Media spread Ebola hysteria

By Editorial Board

Dominating headlines and spurring 24-hour coverage on news channels, the Ebola virus is infecting the minds of Americans despite assurances from White House officials that the illness will not spread to the U.S.

As the Centers for Disease Control and Prevention continue their efforts to mitigate a potential U.S. outbreak, media outlets are reporting developments with undue urgency even though the first Ebola death on U.S. soil has already been reported. While it is the media’s job to deliver news, some outlets are sensationalizing coverage and neglecting to properly educate people about the virus, igniting hysteria among Americans.

This was most recently seen when a gruesome photoshopped image from the zombie–apocalypse film “World War Z” movie went viral Sept. 30 after the tabloid Big American News claimed the photo was of a deceased Liberian man who contracted Ebola and rose from the dead. Despite clearly being sensationalized, the story received millions of hits, prompting credible news sources to write pieces confirming that the image was a hoax. Bloomberg Businessweek exacerbated the problem when it dedicated its Sept. 25 issue to Ebola, titling it “Ebola is Coming” in a bloody typeface. To combat the fear, The Washington Post published an article Oct. 5 explaining that Ebola can only be contracted through the exchange of bodily fluids.

Journalists must ensure that they are properly educating the public when delivering information to avoid causing unnecessary fear.

On Oct. 6, Fox News host Elisabeth Hasselbeck interviewed Anthony Fauci, director of the National Institute of Allergies and Infectious Disease at the National Institutes of Health, asking leading questions such as “Why are we still letting people into the country that could have possibly been exposed?” One man was diagnosed with the virus in America; thousands of people have died of Ebola in West Africa because they lack treatment options or resources. The U.S. is now trying to send aid to those countries. Instead of focusing on the disease and its deadly implications for those in African countries, Hasselbeck chose to focus on how it could impact Americans, igniting fear among viewers of potential risks.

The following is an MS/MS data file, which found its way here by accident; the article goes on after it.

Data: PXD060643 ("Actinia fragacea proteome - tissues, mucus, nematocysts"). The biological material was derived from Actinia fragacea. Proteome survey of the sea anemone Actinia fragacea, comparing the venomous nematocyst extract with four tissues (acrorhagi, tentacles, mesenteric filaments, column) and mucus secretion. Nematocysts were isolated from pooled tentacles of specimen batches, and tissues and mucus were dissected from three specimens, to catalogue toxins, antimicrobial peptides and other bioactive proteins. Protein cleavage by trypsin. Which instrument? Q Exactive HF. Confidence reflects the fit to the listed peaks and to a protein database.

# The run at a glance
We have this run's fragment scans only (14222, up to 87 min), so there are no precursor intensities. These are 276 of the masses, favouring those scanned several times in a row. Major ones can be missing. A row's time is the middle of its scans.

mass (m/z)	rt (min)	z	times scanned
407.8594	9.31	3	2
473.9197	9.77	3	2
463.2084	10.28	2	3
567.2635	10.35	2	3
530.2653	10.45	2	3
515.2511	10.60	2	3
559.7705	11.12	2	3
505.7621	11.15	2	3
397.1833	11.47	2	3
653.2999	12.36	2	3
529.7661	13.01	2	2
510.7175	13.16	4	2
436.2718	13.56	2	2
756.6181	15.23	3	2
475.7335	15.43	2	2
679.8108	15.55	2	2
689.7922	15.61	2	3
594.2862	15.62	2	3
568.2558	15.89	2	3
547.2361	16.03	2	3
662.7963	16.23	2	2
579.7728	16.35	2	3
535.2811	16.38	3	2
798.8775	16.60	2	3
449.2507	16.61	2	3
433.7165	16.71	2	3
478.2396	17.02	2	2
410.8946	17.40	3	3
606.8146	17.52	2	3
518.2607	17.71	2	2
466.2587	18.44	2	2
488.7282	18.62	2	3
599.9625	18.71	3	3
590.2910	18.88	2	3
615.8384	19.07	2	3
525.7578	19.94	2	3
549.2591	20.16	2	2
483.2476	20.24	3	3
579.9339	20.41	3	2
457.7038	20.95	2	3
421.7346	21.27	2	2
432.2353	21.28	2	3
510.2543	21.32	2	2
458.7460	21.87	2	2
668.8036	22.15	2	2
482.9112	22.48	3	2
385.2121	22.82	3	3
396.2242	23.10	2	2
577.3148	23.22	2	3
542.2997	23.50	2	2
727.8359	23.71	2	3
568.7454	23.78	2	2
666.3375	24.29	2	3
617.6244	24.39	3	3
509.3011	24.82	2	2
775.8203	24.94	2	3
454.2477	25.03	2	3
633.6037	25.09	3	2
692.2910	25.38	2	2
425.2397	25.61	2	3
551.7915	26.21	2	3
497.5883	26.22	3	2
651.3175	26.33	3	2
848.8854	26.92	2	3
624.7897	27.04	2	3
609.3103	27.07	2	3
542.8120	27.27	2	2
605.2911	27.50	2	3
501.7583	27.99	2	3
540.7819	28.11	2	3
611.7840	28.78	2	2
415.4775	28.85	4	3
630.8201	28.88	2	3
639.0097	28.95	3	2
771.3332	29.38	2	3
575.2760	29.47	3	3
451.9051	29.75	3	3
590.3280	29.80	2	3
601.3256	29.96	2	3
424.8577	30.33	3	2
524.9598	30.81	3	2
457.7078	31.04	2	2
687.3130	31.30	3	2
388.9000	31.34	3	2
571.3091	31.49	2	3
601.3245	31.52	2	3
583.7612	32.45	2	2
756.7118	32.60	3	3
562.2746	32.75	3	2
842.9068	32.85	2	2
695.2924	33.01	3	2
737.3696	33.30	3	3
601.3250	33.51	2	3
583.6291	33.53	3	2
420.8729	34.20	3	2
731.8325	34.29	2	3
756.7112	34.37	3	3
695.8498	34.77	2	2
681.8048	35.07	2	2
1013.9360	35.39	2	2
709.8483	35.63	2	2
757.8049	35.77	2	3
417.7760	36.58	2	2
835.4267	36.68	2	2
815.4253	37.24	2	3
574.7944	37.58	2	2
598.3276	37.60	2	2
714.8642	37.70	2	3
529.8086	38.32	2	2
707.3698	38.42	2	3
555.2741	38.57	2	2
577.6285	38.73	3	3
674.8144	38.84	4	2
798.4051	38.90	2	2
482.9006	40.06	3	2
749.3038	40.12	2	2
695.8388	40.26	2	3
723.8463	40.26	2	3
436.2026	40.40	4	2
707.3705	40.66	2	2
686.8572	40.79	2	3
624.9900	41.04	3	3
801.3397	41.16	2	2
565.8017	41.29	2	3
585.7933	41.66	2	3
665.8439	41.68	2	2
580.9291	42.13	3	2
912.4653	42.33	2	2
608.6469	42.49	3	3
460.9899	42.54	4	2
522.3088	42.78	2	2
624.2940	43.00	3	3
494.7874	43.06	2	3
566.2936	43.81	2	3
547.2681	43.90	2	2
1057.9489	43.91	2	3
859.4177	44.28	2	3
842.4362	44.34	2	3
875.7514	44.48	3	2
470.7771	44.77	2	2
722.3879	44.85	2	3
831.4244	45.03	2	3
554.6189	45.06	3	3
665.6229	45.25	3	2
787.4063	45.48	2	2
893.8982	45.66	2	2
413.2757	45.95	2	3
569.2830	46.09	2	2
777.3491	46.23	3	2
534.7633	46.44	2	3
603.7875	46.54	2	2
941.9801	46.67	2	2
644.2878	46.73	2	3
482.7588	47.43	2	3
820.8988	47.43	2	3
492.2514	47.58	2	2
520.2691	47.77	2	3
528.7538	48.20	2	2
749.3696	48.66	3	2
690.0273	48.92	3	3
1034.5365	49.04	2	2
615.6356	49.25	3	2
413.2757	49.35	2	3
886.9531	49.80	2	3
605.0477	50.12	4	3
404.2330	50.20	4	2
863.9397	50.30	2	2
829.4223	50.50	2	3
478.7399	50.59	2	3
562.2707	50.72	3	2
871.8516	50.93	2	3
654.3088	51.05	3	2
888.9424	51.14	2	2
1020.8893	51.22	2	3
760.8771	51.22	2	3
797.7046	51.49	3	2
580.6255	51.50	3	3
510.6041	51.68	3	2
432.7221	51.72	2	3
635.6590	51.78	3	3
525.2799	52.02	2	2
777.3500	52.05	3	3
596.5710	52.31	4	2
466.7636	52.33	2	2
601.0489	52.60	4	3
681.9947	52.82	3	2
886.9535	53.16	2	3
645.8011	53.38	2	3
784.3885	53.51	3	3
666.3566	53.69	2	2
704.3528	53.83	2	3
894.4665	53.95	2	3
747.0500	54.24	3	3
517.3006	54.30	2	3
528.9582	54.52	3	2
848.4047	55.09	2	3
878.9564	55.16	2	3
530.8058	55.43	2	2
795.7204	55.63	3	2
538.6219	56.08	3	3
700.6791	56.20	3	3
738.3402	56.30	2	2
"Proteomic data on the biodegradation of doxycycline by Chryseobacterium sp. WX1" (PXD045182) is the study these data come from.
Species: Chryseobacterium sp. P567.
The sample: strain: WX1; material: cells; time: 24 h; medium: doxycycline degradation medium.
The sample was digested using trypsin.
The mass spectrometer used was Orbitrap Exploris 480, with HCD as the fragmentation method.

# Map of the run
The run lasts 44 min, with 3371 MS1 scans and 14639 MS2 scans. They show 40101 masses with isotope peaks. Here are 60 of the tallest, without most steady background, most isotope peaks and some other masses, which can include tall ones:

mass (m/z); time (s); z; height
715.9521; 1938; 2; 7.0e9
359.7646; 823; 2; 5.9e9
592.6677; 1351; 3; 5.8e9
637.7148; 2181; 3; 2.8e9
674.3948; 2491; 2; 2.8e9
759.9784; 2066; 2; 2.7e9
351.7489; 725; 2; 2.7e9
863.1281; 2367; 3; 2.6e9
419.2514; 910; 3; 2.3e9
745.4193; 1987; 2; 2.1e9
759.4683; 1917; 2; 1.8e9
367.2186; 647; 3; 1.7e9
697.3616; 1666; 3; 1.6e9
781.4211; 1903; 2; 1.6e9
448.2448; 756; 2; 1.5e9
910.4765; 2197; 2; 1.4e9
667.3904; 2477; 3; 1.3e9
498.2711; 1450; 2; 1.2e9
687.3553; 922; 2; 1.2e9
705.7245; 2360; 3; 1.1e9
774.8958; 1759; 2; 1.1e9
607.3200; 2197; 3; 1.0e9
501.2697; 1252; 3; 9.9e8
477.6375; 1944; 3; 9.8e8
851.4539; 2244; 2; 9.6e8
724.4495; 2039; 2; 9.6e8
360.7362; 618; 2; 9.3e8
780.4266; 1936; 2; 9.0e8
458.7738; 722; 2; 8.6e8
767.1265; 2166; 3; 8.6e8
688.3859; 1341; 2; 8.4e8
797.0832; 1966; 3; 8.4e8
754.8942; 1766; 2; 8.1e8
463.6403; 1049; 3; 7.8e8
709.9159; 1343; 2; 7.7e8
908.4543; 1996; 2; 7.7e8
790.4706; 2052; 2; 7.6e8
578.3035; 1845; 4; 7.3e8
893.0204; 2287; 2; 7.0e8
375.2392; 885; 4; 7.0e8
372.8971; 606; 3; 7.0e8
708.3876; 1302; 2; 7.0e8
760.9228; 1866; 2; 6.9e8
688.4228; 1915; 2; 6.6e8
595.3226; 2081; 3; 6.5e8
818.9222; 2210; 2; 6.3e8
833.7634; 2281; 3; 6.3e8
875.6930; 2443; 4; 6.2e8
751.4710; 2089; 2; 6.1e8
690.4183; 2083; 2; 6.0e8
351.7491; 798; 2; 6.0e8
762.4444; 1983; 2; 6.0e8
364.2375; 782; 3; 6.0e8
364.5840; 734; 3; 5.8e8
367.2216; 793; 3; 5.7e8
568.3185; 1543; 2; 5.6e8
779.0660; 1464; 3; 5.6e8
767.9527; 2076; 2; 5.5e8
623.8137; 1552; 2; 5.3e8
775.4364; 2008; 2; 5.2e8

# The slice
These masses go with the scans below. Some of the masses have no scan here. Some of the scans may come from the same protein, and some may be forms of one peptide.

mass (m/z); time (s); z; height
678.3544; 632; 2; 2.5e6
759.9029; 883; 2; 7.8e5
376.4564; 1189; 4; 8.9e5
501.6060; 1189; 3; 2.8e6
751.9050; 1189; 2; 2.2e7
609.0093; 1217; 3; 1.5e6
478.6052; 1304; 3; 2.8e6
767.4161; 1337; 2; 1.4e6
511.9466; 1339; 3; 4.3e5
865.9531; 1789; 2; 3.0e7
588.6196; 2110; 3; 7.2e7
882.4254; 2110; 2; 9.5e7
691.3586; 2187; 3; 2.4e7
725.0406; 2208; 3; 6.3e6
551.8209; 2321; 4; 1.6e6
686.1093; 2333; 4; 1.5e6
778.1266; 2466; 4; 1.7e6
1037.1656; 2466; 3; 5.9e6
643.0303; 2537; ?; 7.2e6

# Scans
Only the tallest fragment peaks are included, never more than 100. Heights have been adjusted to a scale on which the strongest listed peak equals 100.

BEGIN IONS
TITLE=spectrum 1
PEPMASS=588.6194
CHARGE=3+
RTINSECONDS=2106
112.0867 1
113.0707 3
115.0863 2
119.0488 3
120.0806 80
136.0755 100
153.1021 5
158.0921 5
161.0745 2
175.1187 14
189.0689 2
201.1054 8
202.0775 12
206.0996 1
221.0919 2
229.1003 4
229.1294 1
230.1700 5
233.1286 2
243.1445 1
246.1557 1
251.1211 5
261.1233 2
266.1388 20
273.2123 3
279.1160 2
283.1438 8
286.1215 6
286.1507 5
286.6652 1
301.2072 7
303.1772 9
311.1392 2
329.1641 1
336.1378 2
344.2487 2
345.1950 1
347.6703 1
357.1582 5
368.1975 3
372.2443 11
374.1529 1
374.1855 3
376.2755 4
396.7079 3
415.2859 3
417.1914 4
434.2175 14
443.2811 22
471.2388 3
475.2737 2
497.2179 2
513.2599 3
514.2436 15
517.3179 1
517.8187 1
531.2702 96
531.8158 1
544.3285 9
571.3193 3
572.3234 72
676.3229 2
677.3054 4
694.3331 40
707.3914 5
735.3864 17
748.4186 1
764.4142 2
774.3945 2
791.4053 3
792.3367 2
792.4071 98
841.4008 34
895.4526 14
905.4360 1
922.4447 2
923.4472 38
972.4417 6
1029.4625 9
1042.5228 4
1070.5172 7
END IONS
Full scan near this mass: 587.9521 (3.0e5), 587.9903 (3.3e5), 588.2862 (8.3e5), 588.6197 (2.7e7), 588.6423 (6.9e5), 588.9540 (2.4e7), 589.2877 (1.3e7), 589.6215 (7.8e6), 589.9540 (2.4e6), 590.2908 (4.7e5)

The anxiety Ebola is creating is reminiscent of the hysteria created by the media during the AIDS epidemic in the 1980s. Little was known about the illness at the time except the high mortality rates among the infected and the lack of a viable treatment. This led to discriminatory measures, most notably seen in 1984 when a 13-year-old Indiana boy diagnosed with the disease, which he acquired through a blood transfusion, was kicked out of school.

Similarly, the Liberian government called for the prosecution of the man that brought the virus to the U.S. causing the quarantining of 10 Americans who unknowingly came in contact with him. Before boarding a plane to the states, Thomas Eric Duncan came in contact with an infected person, possibly spreading it to an unknown number of Americans. Since then, fear of Americans contracting the disease has increased, with a furry of news articles updating Duncan’s condition until his death Oct. 8.

Based on the gruesome images of victims with Ebola in Africa, it is the duty of the media to report this horror. However, the media must also balance their reporting with better education to ensure people are not overly fearful, particularly when there has only been one case of Ebola in the U.S. so far.